attentive to nancial challenges concerning under-employment, stringent and discrimina-
tory eligibility criteria, and personal expenses that place nancial pressure on EMOA, many of
whom are economically disadvantaged. In this regard, eligibility criteria and income testing
policies need revision in order to accommodate the nancial needs of EMOA.
Develop and promote telemedicine
The development of healthcare service infrastructure is a necessary long-term solution to
address healthcare disparities in Atlantic Canada. Telemedicine is a viable option with the
potential to confer immediate gains in the delivery of healthcare services in remote and rural
areas. Telemedicine services may be used to link individuals located in isolated settings to
larger health centres that are better equipped, for example, in terms of bilingual/bicultural
sta and related health resources. Telemedicine can also oer options for health information,
screening, and management that can be tailored to the unique needs and circumstances
of EMOA. NL’s Telehealth program, which focuses on chronic disease management, must
be expanded to meet the growing needs of EMOA who are unable to access healthcare
services by more traditional means.
Conclusion
Access barriers to health care are compounded for EMOA who reside in rural or remote and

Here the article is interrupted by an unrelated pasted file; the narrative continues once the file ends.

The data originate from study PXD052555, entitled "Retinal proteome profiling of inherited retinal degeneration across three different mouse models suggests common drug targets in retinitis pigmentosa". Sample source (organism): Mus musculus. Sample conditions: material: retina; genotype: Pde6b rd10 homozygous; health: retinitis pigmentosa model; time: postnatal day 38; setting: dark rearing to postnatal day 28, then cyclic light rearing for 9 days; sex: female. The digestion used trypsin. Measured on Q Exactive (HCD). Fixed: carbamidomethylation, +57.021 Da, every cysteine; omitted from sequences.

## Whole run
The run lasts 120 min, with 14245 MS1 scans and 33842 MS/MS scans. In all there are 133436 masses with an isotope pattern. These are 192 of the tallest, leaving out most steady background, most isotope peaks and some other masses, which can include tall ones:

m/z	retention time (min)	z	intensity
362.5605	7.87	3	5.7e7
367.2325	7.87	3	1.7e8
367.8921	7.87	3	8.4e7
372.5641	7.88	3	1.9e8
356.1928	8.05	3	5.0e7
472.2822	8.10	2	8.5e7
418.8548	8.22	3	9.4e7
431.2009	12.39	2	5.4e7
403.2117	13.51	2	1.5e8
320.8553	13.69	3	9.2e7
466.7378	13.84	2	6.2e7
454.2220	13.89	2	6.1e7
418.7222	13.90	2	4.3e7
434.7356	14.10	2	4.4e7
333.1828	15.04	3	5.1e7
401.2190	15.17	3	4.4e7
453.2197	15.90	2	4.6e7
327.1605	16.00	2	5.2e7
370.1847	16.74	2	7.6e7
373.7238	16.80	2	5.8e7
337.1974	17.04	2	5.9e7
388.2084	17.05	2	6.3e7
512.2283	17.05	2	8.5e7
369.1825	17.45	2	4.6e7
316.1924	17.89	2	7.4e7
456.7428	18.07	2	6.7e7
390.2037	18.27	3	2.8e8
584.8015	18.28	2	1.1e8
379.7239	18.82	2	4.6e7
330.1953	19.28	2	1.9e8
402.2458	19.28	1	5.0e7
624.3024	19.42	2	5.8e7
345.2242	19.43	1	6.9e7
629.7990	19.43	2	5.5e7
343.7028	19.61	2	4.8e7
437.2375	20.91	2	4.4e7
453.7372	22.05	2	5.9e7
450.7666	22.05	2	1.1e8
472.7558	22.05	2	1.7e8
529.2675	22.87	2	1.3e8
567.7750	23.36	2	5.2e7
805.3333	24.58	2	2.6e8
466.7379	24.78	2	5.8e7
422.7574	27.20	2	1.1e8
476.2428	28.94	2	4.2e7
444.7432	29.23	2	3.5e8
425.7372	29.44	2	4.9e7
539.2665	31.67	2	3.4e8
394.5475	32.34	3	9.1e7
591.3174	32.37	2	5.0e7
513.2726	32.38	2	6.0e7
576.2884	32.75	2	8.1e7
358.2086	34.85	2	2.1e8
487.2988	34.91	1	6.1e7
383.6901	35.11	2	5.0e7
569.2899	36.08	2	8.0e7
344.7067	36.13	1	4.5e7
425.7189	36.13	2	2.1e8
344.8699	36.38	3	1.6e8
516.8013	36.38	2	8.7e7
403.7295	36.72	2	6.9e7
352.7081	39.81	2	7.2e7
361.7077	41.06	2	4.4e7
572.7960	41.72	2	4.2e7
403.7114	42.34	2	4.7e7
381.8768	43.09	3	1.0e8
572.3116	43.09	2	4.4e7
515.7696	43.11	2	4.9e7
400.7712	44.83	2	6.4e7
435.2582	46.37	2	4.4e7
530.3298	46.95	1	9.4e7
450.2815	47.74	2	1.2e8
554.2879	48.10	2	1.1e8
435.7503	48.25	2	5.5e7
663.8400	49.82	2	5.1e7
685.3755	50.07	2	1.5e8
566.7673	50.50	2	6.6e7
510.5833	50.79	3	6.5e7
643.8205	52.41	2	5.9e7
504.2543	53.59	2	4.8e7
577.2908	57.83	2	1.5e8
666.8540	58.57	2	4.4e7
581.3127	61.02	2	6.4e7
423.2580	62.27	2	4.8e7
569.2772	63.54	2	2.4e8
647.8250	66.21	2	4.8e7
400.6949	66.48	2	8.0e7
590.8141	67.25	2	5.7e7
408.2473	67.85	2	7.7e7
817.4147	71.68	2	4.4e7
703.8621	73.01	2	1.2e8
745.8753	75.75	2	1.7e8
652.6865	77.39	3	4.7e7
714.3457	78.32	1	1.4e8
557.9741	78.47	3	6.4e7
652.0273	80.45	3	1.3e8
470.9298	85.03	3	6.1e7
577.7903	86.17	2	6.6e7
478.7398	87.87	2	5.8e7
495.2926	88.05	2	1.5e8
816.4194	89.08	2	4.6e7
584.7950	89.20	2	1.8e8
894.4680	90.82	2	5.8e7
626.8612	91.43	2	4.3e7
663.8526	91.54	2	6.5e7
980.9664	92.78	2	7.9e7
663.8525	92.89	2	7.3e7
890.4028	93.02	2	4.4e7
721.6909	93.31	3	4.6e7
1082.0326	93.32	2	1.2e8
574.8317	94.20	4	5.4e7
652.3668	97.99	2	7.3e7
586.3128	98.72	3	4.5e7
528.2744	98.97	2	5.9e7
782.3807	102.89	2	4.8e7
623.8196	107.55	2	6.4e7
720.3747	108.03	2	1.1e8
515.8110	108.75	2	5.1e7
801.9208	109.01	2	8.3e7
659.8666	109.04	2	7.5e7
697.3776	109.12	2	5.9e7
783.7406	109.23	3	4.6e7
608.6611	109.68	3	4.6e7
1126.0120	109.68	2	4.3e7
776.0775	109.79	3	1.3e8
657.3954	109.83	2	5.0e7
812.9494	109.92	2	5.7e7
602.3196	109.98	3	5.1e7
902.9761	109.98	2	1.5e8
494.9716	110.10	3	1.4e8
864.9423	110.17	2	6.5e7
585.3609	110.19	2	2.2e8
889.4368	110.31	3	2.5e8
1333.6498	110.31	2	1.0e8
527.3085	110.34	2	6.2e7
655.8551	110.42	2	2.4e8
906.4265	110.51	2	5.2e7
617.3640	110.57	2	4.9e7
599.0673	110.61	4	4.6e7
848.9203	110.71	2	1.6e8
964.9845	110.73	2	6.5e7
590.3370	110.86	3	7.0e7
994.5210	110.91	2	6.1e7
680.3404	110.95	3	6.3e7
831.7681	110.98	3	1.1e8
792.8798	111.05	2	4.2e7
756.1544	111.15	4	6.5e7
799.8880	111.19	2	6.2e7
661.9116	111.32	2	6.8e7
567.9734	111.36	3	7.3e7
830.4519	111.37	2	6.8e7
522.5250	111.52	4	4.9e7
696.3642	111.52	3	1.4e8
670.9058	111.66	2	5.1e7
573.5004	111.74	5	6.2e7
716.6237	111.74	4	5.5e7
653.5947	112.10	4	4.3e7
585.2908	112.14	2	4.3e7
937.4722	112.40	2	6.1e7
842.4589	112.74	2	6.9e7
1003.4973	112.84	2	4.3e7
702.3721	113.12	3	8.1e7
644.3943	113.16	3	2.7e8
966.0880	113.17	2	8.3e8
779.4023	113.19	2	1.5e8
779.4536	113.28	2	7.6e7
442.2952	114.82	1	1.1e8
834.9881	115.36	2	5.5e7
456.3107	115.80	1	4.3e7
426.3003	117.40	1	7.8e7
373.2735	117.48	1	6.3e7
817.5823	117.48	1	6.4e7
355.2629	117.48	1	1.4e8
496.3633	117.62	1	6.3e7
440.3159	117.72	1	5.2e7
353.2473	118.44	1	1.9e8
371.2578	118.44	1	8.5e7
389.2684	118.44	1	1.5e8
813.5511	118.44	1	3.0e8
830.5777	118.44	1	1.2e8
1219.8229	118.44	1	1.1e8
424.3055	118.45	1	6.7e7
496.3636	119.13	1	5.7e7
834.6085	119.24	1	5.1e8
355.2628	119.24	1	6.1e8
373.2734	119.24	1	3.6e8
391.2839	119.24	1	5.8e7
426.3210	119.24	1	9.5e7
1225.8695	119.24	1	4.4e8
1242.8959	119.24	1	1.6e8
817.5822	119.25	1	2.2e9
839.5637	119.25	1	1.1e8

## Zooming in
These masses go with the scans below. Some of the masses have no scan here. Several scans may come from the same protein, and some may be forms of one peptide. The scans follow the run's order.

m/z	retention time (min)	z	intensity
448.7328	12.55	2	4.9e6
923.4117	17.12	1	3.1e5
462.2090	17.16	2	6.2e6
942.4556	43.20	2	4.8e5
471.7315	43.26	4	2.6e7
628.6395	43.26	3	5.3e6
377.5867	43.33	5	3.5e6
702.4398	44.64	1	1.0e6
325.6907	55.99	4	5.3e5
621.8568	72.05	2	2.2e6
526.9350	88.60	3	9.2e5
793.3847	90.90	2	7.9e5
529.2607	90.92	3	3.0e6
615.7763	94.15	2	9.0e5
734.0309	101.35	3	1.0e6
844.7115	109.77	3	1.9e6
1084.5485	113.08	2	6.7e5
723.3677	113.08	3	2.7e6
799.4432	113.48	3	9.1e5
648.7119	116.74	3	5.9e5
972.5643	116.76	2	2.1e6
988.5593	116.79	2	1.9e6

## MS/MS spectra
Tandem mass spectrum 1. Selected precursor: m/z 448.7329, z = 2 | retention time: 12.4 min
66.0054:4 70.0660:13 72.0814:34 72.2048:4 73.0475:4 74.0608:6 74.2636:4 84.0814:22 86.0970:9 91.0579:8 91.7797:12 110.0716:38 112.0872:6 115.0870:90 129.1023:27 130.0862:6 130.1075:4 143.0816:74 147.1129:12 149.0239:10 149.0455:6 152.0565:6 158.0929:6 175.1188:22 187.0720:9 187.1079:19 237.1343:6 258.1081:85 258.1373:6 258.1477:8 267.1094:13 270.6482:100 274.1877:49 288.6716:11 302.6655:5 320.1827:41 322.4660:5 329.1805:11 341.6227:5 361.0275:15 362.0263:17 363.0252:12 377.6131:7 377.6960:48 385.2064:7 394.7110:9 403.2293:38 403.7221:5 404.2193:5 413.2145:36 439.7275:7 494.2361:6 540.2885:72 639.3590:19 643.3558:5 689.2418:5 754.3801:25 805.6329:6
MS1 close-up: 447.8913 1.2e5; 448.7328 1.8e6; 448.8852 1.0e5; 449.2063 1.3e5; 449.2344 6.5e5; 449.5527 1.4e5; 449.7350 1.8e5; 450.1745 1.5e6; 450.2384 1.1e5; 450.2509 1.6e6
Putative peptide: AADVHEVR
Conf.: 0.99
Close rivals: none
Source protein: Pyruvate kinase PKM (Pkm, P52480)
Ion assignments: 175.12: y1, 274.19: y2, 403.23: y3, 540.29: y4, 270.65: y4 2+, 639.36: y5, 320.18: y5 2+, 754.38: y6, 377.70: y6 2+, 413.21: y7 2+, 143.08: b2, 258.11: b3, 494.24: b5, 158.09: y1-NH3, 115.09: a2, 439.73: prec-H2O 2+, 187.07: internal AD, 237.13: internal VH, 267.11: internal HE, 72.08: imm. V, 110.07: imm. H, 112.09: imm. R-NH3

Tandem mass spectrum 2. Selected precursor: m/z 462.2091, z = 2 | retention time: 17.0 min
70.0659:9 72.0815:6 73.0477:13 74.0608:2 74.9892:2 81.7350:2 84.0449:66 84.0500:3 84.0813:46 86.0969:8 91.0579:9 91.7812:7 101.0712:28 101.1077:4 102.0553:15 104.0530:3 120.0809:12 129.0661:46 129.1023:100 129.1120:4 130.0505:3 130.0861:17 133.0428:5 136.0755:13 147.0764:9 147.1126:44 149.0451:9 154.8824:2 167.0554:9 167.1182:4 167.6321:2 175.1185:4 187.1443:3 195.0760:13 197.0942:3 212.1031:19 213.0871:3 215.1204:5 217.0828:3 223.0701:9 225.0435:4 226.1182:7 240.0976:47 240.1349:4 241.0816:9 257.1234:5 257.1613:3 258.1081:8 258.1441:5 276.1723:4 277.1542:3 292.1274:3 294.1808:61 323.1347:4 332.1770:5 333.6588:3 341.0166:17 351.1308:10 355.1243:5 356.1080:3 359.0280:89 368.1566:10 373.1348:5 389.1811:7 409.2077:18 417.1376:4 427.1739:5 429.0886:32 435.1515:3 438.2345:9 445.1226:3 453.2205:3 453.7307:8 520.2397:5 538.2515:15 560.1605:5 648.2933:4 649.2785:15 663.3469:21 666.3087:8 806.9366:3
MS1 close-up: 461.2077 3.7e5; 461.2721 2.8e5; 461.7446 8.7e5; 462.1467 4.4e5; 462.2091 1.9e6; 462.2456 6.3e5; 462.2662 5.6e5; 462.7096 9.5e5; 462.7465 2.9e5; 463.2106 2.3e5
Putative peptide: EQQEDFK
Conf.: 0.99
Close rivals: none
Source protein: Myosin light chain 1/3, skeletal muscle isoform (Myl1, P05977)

geographically isolated areas, such as NL. This report has highlighted a number of multilevel
and intersecting issues that must be attended to in order to address the health needs of
isolated and rural EMOA. In eorts to improve the infrastructure and delivery of health care
services for older adults in NL, the government must make considerations to ensure that rural
EMOA have equitable access to culturally relevant healthcare services. It is crucial for health-
care organizations to recognize alternative interpretations of health, maintain community
partnerships, and provide integrated cultural sensitivity training for health professionals. Trans-
portation challenges must also be addressed, as well as discriminatory and inexible policies
that disadvantage EMOA in multiple and intersecting ways. Finally, telemedicine must
continue to be pursued as a long-term solution to promote health equity in Atlantic Canada.
Please cite as:
Sedziafa, A.P., Flood, K., Mullings, D.V., & Kutty, Y. (2015). Exploring interventions that enhance
the health and healthcare access of ethnocultural (racialized) older adults in rural, very small